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In the crosshairs of conscience: John Kitzhaber's death penalty reckoning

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To cope with his dread, John Kitzhaber opened his leather-bound journal and began to write.
It was a little past 9 on the morning of Nov. 22, 2011. Gary Haugen had dropped his appeals. A Marion County judge had signed the murderer's death warrant, leaving Kitzhaber, a former emergency room doctor, to decide Haugen's fate. The 49-year-old would soon die by lethal injection if the governor didn't intervene.
Kitzhaber was exhausted, having been unable to sleep the night before, but he needed to call the families of Haugen's victims.
"I know my decision will delay the closure they need and deserve," he wrote.
The son of University of Oregon English professors, Kitzhaber began writing each day in his journal in the early 1970s. The practice helped him organize his thoughts and, on that particular morning, gather his courage.
Kitzhaber first dialed the widow of David Polin, an inmate Haugen beat and stabbed to death in 2003 while already serving a life sentence fo…

The death penalty: Bad in U.S., atrocious in other countries

Public hanging in Iran
Public hanging in Iran
Examining the death penalty as currently imposed across the world leaves one glad to be living in the U.S. Nonetheless, the death penalty is still wrong.

WASHINGTON, March 27, 2016 — The debate about putting someone to death for committing a crime is an issue often raised in criminal justice conversations.

Regardless of which side of the discussion we take, we Americans have some sense as to which crimes are appropriate for death penalty consideration. Our laws and our public view is that murder is on that short list. Contrast our view with others around the world. Others elsewhere view life differently, sometimes considerably so.

There are also countries that will kill you if you are a homosexual or if you voice criticism against the government. In some countries you can be put to death if you are an adulterer or even if you are convicted of theft.

While the list of countries that allow and use the death penalty continues to decrease — as of July, 2015, according to Amnesty International (AI), 140 countries have legally abolished the death penalty or have effectively abolished it despite laws still on the books — what, in some countries, constitutes a crime that can trigger the death sentence is frequently unfathomable.

In the United States of America, being involved in the death of another person is almost a de facto prerequisite for getting the death penalty. Another death penalty crime is treason, which remains on the books in the Federal system and in some states as well.

Everyone in the U.S. who has been executed since the death penalty was reinstated in 1976 participated in a crime in which at least one victim died. In most of these cases, the individual executed directly killed the victim. A small number of death sentences have been carried out where the defendant ordered or contracted with another person to carry out a murder. Some death sentences have been carried out where the person executed participated in a felony during which a victim died at the hands of another participant in the felony.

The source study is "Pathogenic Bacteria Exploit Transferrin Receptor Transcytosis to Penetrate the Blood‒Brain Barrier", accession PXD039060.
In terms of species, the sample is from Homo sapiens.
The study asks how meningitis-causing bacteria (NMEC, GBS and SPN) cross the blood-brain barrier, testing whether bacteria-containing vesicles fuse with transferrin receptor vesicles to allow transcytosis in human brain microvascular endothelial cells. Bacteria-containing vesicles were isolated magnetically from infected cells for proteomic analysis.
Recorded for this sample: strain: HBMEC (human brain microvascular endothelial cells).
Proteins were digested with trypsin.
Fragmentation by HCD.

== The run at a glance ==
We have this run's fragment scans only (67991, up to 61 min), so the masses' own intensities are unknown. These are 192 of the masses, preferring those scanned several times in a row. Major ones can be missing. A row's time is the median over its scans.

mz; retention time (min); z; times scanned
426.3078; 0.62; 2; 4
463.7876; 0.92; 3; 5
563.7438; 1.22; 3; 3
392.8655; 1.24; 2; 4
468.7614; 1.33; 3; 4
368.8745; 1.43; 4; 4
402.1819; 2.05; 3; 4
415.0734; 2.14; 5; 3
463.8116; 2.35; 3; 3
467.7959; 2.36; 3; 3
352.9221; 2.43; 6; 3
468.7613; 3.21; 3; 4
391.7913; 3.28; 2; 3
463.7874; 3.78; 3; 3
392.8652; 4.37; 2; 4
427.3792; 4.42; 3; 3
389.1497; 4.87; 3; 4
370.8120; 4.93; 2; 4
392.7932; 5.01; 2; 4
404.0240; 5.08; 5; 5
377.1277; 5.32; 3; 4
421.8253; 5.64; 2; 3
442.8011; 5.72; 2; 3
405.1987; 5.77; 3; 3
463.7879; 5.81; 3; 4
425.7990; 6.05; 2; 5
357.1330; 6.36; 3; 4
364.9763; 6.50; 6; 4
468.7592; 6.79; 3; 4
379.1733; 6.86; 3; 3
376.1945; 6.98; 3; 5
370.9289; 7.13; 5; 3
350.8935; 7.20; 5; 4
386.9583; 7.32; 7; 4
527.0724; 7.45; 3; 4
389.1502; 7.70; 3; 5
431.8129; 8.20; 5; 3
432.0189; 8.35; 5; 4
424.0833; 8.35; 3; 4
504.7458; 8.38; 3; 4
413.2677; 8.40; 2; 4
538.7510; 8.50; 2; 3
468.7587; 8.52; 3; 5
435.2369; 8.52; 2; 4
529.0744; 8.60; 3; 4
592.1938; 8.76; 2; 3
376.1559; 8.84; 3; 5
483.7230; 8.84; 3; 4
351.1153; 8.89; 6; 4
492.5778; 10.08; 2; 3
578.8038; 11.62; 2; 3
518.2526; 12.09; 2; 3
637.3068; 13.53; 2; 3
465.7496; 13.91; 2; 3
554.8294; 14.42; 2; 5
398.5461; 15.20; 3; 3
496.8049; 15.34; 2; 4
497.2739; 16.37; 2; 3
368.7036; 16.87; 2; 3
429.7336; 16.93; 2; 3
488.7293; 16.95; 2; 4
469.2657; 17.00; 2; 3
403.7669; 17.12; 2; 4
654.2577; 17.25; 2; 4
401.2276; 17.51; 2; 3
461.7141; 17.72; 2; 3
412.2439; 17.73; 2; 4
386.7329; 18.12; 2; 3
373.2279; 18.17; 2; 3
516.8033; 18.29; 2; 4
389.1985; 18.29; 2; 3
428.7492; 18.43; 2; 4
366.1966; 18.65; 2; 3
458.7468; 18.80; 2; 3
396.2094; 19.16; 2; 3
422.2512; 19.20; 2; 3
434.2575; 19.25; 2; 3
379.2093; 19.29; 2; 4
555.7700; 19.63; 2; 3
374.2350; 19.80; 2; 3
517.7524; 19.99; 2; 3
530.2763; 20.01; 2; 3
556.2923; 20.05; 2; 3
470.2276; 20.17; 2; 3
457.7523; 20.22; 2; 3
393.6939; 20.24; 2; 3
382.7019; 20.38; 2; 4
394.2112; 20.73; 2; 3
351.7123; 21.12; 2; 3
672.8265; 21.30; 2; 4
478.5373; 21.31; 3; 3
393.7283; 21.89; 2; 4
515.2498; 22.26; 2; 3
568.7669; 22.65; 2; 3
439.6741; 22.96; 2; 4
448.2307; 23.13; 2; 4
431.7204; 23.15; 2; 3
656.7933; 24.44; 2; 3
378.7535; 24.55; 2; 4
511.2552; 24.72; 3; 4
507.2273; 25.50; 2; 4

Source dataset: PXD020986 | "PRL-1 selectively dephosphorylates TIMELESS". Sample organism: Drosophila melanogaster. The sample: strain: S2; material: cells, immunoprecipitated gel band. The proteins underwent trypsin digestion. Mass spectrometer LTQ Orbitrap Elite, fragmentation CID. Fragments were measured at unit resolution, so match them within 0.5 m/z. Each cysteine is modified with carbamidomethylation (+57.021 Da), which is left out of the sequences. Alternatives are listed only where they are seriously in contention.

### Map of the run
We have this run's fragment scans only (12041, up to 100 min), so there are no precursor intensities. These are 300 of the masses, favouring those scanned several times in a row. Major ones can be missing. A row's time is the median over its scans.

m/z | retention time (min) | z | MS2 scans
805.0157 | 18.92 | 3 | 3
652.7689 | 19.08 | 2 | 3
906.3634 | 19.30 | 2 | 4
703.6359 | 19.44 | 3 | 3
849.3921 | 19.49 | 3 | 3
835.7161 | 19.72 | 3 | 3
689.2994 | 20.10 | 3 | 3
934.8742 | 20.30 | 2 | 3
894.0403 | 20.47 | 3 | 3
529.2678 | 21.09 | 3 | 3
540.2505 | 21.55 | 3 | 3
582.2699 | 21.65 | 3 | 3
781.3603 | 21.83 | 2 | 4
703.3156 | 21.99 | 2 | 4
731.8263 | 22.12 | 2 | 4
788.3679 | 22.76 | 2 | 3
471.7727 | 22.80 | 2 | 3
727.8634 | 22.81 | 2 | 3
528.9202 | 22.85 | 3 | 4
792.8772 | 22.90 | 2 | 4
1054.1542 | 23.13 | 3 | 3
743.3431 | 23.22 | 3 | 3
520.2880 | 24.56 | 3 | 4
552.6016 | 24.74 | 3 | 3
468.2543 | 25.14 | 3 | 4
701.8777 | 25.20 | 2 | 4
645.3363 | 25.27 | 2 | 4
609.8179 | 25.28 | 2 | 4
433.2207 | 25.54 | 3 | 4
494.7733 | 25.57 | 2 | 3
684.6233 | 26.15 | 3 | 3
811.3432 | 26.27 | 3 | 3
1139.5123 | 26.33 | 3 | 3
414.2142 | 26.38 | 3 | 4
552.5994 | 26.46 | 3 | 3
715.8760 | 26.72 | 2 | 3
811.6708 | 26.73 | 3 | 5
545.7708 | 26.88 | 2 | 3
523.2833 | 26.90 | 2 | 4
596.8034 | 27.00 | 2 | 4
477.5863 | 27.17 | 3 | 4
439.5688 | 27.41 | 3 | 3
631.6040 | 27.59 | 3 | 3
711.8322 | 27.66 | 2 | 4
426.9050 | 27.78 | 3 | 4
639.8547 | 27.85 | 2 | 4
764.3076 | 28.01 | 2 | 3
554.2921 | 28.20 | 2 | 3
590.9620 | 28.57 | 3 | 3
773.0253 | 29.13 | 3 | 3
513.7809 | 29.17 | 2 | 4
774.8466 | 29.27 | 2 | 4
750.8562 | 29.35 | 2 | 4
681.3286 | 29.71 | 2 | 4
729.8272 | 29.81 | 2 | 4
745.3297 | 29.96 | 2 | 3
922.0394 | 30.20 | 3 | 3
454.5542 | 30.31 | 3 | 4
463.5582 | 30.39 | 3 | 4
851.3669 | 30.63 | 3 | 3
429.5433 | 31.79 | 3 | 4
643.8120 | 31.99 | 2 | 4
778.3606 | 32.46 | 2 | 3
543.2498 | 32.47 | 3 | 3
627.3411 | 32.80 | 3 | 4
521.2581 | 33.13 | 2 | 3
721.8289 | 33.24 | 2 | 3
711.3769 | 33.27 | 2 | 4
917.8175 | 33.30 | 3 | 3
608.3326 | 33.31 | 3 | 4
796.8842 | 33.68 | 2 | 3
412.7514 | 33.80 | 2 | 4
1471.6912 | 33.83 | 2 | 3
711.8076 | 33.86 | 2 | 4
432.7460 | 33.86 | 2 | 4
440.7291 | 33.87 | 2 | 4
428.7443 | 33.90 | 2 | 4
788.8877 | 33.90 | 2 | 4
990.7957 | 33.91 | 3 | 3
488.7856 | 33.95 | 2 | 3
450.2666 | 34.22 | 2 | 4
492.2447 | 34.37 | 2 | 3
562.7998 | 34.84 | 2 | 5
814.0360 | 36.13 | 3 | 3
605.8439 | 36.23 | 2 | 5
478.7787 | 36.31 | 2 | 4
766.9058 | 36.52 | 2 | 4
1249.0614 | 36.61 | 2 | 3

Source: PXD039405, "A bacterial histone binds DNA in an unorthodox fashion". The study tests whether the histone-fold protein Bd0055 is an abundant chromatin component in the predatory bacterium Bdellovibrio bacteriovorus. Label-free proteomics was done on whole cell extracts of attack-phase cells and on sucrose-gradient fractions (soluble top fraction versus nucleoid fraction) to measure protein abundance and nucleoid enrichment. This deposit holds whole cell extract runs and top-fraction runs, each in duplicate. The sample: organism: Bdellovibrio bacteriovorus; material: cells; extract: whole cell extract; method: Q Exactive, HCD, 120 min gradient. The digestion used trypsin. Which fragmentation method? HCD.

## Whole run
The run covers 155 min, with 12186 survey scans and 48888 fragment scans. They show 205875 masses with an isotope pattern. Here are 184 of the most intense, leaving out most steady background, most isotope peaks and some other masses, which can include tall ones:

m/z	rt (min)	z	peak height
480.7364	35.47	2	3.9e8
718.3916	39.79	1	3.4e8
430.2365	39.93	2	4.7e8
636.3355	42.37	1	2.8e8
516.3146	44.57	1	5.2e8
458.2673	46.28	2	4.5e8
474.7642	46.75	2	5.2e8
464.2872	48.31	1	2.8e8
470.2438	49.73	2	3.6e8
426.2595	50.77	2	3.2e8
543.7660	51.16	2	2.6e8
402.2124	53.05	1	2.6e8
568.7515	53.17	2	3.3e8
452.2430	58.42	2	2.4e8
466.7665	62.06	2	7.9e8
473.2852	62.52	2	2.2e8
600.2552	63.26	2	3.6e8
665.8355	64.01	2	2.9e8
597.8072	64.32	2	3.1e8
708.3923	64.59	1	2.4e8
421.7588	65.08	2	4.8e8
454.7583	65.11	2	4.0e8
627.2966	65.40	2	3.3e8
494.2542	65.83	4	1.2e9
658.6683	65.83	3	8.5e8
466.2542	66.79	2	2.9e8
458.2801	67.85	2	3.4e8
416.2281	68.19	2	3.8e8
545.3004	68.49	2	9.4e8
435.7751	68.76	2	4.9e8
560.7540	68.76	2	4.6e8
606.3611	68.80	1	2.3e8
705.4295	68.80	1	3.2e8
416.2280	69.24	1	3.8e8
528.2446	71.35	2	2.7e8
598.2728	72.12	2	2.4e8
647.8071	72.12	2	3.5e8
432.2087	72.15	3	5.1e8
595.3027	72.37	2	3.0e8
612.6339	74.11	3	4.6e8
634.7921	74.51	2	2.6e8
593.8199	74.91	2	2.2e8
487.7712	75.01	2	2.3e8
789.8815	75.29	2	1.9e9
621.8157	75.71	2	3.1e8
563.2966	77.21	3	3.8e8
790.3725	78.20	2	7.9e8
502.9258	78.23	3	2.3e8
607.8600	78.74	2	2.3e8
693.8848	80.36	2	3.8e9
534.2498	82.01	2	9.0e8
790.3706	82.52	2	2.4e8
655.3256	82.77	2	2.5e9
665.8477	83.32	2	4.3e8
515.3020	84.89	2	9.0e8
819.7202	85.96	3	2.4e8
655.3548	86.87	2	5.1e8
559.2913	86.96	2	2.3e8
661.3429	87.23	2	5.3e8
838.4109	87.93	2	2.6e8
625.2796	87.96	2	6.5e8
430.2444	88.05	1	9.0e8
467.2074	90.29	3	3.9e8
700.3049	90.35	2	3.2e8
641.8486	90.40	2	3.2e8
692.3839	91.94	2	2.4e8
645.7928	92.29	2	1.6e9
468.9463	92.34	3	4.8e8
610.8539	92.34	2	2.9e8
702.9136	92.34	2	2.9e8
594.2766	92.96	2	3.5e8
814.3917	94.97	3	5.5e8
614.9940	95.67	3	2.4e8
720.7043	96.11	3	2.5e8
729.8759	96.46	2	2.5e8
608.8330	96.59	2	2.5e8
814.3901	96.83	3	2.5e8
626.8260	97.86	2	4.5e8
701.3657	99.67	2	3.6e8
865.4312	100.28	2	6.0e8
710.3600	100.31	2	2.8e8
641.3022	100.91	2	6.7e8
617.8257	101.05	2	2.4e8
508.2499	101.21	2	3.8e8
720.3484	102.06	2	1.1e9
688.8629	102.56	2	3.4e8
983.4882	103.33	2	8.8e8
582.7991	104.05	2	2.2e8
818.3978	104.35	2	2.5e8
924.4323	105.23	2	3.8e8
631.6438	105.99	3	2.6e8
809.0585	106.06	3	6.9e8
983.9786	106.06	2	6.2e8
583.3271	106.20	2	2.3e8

Elsewhere around the world:
  • Death sentences can follow convictions for homosexuality in Afghanistan, Brunei Iran, Iraq, Nigeria, Saudi Arabia, Somalia, Sudan, in the United Arab Emirates and in Yemen.
  • Convictions for perjury and treason can result in death sentences in Algeria, Bahamas, Bangladesh, Barbados, Belarus, Botswana, Central African Republic, Cuba, Egypt, Ethiopia, Ghana, Guyana, Israel (high treason), Japan, Kenya, Laos, Libya, Nauru, North Korea, New Guinea, Peru, Saint Lucia, Sierra Leon, Singapore, South Sudan, Sudan, Swaziland, Syria, Tanzania, Tonga, Trinidad and Tobago, United Arab Emirates, the United States, Vietnam and Zambia.
  • A conviction for espionage can result in death in Algeria, Cameroon, Central African Republic, Iran, Peru, Qatar, the United States, Vietnam and Syria.
  • Corruption is a death penalty crime in China, Cuba and Iran.
  • Fraud is a death penalty offense in China and Vietnam.
  • Stealing something can get you executed in Algeria, North Korea, Saudi Arabia and Syria.
  • Adultery can result in the death penalty in Brunei, Saudi Arabia, Somalia, Yemen and Syria.
  • A woman and her two daughters are being held in Papua, New Guinea on charges of sorcery. The death sentence may follow if they are convicted.
  • Last November a Saudi Arabian court sentenced a Palestinian poet to death for apostasy, defined as the act of abandoning his Muslim faith.
  • Saudi Arabia (AI reports) continues to impose the death sentence on individuals under the age of 18, violating child human rights laws.

But the death sentence cannot be justified.

Around the world, some countries with absurdly unfair justice systems (such as China, Iran, Iraq) employ the death sentence after conducting unfair trials, when “confessions” are extracted through torture, and to punish political opponents. The death penalty in such countries is often used as a tool of repression, a quick way to silence political opposition. Frequently, those accused do not have lawyers representing them.

It is discriminatory, particularly in the United States, when being poor or being a member of an ethnic or a religious minority is much more likely to result in a death sentence. This fact is the result of still blatant discrimination as well societal factors. Poor people and those in marginalized groups have less access to the legal resources that are necessary for them to defend themselves.


Source: CDN, Paul Samakow, March 27, 2016. Paul A. Samakow is an attorney licensed in Maryland and Virginia, and has been practicing since 1980.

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